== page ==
Tuesday, October 9, 2018

Learning To Live

Rehabilitation is rebirth. It’s a matter of being restored to your fellows as a functional human being. For me it has become a process of learning to live again. I like to think the lessons will stick with me and were I 25  one would be dubious. As I am already in the final decades of my life I have high hopes these experiences carefully recorded here will influence my remaining years for the better. I can say I have found a measure of peace I would never have expected and even a loss of fear of death. Every day brings new challenges and joys and new human connections and I love every one of them. I am shaking off my introverted carapace. I told a good friend of mine - yes I am a good writer, an admission I’d never have made before. My life must be worth living if I have survived and flourished through this chaos. 

This Dali egg symbolizing rebirth ( he loved eggs) has been in my mind lately as I enter into the toughest phase of protracted rehabilitation. I am discovering the reason why Physical Therapy is often described as torture. The body which had been at rest and has been atrophying is now called to action so in addition to muscle exhaustion which follows naturally from exertion I have the pain of overcoming atrophy and the pain of exerting the skin around my many incisions!  It’s an interesting process. 

Havana 1933 in a Key West exhibit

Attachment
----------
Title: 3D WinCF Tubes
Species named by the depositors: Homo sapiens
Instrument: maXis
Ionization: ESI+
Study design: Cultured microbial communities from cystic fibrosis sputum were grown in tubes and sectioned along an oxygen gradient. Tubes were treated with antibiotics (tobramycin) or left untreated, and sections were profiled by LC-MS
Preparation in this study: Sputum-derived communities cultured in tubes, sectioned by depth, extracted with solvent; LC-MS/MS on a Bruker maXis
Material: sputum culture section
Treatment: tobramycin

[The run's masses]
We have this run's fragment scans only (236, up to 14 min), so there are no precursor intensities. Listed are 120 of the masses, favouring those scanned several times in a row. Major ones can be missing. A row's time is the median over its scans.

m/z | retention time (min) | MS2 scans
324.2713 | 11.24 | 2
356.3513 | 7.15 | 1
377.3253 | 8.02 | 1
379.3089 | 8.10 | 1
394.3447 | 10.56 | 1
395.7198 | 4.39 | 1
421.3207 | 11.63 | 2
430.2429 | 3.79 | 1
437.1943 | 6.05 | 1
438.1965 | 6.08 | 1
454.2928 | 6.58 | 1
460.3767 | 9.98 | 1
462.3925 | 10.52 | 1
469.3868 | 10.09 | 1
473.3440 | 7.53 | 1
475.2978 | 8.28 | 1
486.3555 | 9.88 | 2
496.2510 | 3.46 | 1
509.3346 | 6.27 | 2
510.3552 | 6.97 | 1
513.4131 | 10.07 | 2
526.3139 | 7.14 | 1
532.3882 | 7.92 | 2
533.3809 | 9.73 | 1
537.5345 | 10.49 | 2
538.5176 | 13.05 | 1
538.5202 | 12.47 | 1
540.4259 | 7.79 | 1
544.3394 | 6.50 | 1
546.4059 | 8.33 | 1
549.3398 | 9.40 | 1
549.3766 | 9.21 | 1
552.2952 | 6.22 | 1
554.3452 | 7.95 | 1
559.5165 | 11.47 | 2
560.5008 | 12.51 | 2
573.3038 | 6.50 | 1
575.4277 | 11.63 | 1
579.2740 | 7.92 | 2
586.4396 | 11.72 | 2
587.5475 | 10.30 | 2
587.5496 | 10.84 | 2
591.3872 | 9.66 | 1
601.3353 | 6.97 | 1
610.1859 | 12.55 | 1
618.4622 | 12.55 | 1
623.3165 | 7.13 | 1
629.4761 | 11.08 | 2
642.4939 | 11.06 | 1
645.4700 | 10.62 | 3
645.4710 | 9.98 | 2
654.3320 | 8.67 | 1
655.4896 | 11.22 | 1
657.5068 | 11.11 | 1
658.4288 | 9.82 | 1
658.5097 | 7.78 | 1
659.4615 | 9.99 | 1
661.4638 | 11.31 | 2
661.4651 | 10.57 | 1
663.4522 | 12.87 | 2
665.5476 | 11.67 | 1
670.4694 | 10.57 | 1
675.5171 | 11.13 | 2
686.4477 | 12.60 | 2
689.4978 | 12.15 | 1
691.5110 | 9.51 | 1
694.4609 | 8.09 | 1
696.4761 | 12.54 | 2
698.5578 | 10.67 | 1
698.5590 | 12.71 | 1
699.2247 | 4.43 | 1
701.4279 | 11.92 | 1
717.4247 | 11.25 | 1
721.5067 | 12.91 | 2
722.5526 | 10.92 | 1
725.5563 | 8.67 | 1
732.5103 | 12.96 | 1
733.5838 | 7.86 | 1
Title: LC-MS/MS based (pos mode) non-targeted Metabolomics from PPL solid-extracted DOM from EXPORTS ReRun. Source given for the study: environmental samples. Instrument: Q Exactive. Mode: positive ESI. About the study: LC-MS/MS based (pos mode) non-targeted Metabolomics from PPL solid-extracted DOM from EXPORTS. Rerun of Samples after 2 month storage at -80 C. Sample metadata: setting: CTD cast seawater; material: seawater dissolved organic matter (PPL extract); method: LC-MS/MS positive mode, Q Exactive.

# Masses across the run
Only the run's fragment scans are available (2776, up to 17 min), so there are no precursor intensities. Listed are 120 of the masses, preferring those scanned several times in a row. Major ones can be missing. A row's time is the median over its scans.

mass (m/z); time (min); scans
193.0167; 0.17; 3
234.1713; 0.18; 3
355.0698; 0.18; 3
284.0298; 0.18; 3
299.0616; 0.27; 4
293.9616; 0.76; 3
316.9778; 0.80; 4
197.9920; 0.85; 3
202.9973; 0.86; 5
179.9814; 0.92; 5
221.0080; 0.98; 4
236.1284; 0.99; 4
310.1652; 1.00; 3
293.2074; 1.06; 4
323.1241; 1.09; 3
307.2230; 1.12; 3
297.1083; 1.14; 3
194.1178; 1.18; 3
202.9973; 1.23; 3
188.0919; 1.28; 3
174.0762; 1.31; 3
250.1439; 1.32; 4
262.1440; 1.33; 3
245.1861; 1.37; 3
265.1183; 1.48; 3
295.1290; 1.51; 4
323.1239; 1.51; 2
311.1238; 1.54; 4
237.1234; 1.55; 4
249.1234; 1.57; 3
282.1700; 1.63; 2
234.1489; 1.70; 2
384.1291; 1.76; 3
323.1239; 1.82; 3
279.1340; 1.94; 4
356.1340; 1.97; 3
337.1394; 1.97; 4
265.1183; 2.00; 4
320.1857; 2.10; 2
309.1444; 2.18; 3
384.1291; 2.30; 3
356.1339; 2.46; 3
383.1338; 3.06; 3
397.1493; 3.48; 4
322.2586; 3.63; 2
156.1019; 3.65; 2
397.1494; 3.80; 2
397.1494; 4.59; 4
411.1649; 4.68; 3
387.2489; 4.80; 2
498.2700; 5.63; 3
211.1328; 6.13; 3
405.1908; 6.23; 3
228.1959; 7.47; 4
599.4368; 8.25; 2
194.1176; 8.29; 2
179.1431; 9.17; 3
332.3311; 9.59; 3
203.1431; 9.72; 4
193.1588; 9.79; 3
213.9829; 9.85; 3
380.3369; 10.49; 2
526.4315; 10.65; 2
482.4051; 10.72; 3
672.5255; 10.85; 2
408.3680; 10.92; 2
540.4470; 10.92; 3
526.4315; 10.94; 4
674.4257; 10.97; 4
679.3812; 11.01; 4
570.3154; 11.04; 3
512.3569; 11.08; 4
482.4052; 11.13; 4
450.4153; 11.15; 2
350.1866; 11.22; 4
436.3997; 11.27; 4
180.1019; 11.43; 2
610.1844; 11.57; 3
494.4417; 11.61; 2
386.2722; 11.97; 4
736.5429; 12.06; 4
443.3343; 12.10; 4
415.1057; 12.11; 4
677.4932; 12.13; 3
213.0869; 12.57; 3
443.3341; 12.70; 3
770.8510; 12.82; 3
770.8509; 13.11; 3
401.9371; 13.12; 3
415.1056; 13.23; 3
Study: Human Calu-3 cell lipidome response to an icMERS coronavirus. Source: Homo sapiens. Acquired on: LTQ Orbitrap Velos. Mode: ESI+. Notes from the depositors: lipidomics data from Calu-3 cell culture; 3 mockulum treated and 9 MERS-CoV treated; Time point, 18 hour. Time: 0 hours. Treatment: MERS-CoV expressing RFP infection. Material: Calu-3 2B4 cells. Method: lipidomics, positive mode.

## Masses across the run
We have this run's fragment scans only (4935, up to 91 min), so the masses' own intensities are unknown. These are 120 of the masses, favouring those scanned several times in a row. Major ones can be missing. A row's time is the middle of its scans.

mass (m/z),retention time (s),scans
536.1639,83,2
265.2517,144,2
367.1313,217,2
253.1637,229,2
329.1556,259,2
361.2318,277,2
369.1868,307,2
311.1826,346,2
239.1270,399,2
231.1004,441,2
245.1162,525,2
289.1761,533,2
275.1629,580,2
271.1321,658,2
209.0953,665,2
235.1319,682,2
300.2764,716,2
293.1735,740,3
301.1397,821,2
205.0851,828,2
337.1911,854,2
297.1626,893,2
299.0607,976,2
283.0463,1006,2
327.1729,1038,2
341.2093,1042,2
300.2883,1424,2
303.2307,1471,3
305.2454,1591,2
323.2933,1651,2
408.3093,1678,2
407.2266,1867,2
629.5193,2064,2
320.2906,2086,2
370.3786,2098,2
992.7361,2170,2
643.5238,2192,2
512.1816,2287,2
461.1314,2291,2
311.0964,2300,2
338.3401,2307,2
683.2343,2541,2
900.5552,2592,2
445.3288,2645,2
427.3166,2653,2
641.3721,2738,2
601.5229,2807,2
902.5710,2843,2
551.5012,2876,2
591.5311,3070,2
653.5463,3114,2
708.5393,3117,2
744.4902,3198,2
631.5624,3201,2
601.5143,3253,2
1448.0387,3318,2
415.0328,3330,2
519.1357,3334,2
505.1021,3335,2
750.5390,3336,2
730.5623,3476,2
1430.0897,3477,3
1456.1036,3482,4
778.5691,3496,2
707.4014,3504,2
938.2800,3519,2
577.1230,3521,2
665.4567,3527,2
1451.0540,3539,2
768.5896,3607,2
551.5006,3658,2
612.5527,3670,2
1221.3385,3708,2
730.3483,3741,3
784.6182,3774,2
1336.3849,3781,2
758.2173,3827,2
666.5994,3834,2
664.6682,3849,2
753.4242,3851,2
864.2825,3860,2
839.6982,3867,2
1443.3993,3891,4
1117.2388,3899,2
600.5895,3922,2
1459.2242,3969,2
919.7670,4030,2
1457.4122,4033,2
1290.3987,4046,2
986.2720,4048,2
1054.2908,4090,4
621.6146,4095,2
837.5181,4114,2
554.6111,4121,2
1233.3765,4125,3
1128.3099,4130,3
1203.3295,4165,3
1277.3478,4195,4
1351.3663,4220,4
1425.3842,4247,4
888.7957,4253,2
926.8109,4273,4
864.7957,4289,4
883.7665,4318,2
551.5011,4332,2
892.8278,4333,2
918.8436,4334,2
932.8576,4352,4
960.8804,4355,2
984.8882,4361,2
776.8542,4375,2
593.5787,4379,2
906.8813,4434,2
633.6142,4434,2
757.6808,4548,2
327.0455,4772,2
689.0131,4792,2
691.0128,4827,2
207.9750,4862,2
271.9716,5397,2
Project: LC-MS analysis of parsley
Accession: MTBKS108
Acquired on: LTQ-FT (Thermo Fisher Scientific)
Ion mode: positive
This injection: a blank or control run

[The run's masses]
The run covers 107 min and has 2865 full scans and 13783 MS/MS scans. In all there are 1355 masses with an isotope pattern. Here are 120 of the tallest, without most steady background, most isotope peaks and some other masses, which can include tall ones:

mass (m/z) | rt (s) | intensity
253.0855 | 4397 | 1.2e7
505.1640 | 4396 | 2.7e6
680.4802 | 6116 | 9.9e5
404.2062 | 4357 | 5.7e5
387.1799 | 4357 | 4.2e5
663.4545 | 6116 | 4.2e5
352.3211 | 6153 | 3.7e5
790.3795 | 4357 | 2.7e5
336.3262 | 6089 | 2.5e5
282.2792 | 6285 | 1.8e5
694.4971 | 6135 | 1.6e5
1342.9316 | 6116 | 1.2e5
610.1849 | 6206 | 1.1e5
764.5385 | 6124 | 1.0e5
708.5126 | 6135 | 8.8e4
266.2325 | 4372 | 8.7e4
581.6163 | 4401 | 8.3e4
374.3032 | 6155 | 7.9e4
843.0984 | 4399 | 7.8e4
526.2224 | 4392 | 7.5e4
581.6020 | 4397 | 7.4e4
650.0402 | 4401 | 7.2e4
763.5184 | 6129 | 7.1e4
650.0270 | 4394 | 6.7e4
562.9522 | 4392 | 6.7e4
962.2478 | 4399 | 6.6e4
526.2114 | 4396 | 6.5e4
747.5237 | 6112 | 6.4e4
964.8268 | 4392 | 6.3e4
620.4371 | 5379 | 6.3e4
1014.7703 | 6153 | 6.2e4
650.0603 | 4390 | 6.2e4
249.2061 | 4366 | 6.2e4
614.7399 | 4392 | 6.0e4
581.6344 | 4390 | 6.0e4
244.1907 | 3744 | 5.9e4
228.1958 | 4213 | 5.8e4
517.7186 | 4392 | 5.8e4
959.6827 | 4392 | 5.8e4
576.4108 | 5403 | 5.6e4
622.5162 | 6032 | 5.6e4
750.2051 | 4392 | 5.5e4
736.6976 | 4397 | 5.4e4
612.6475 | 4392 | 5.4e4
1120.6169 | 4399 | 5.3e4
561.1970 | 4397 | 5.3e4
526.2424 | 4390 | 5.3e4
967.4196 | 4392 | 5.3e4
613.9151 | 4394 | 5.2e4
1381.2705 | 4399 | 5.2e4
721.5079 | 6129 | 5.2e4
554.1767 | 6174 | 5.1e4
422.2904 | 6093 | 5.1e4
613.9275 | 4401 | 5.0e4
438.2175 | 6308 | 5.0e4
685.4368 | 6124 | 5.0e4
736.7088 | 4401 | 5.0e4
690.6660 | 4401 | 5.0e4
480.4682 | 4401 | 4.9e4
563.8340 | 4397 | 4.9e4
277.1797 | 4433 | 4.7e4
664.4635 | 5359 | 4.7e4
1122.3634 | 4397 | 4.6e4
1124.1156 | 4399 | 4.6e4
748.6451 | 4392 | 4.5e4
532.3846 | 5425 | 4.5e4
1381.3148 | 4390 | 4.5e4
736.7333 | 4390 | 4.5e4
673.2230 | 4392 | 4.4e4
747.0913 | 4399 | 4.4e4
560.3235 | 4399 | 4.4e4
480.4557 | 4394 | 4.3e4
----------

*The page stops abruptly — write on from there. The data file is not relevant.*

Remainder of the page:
Atrophy sets in three days after you stop using a muscle or ligament I am told by my therapists. My right knee was held rigid for five weeks and now suddenly needs to bend and support weight and so forth. It doesn’t exactly hurt but it feels almost as though the joint is encased in dried glue. Forcing it to bend feels unnatural. I do lots of exercises in bed to induce it to loosen up and in the gym too, pushing and pulling. 

I was comparing notes with a man who has lost the use of one side of his body. We ended up giggling at each other as I struggle to stand on one leg grabbing desperately at the parallel bars. When it’s his turn he forgets to move his affected arm completely while I noisily remind him. These movements all used to be so easy  we lament to each other.  Not taking anything for granted again in the future he says echoing a common theme among survivors of disaster. Cloaked in that sentiment we are wheeled off to our separate rooms and lives. 

Art of  Makiki of Key West at the Custom House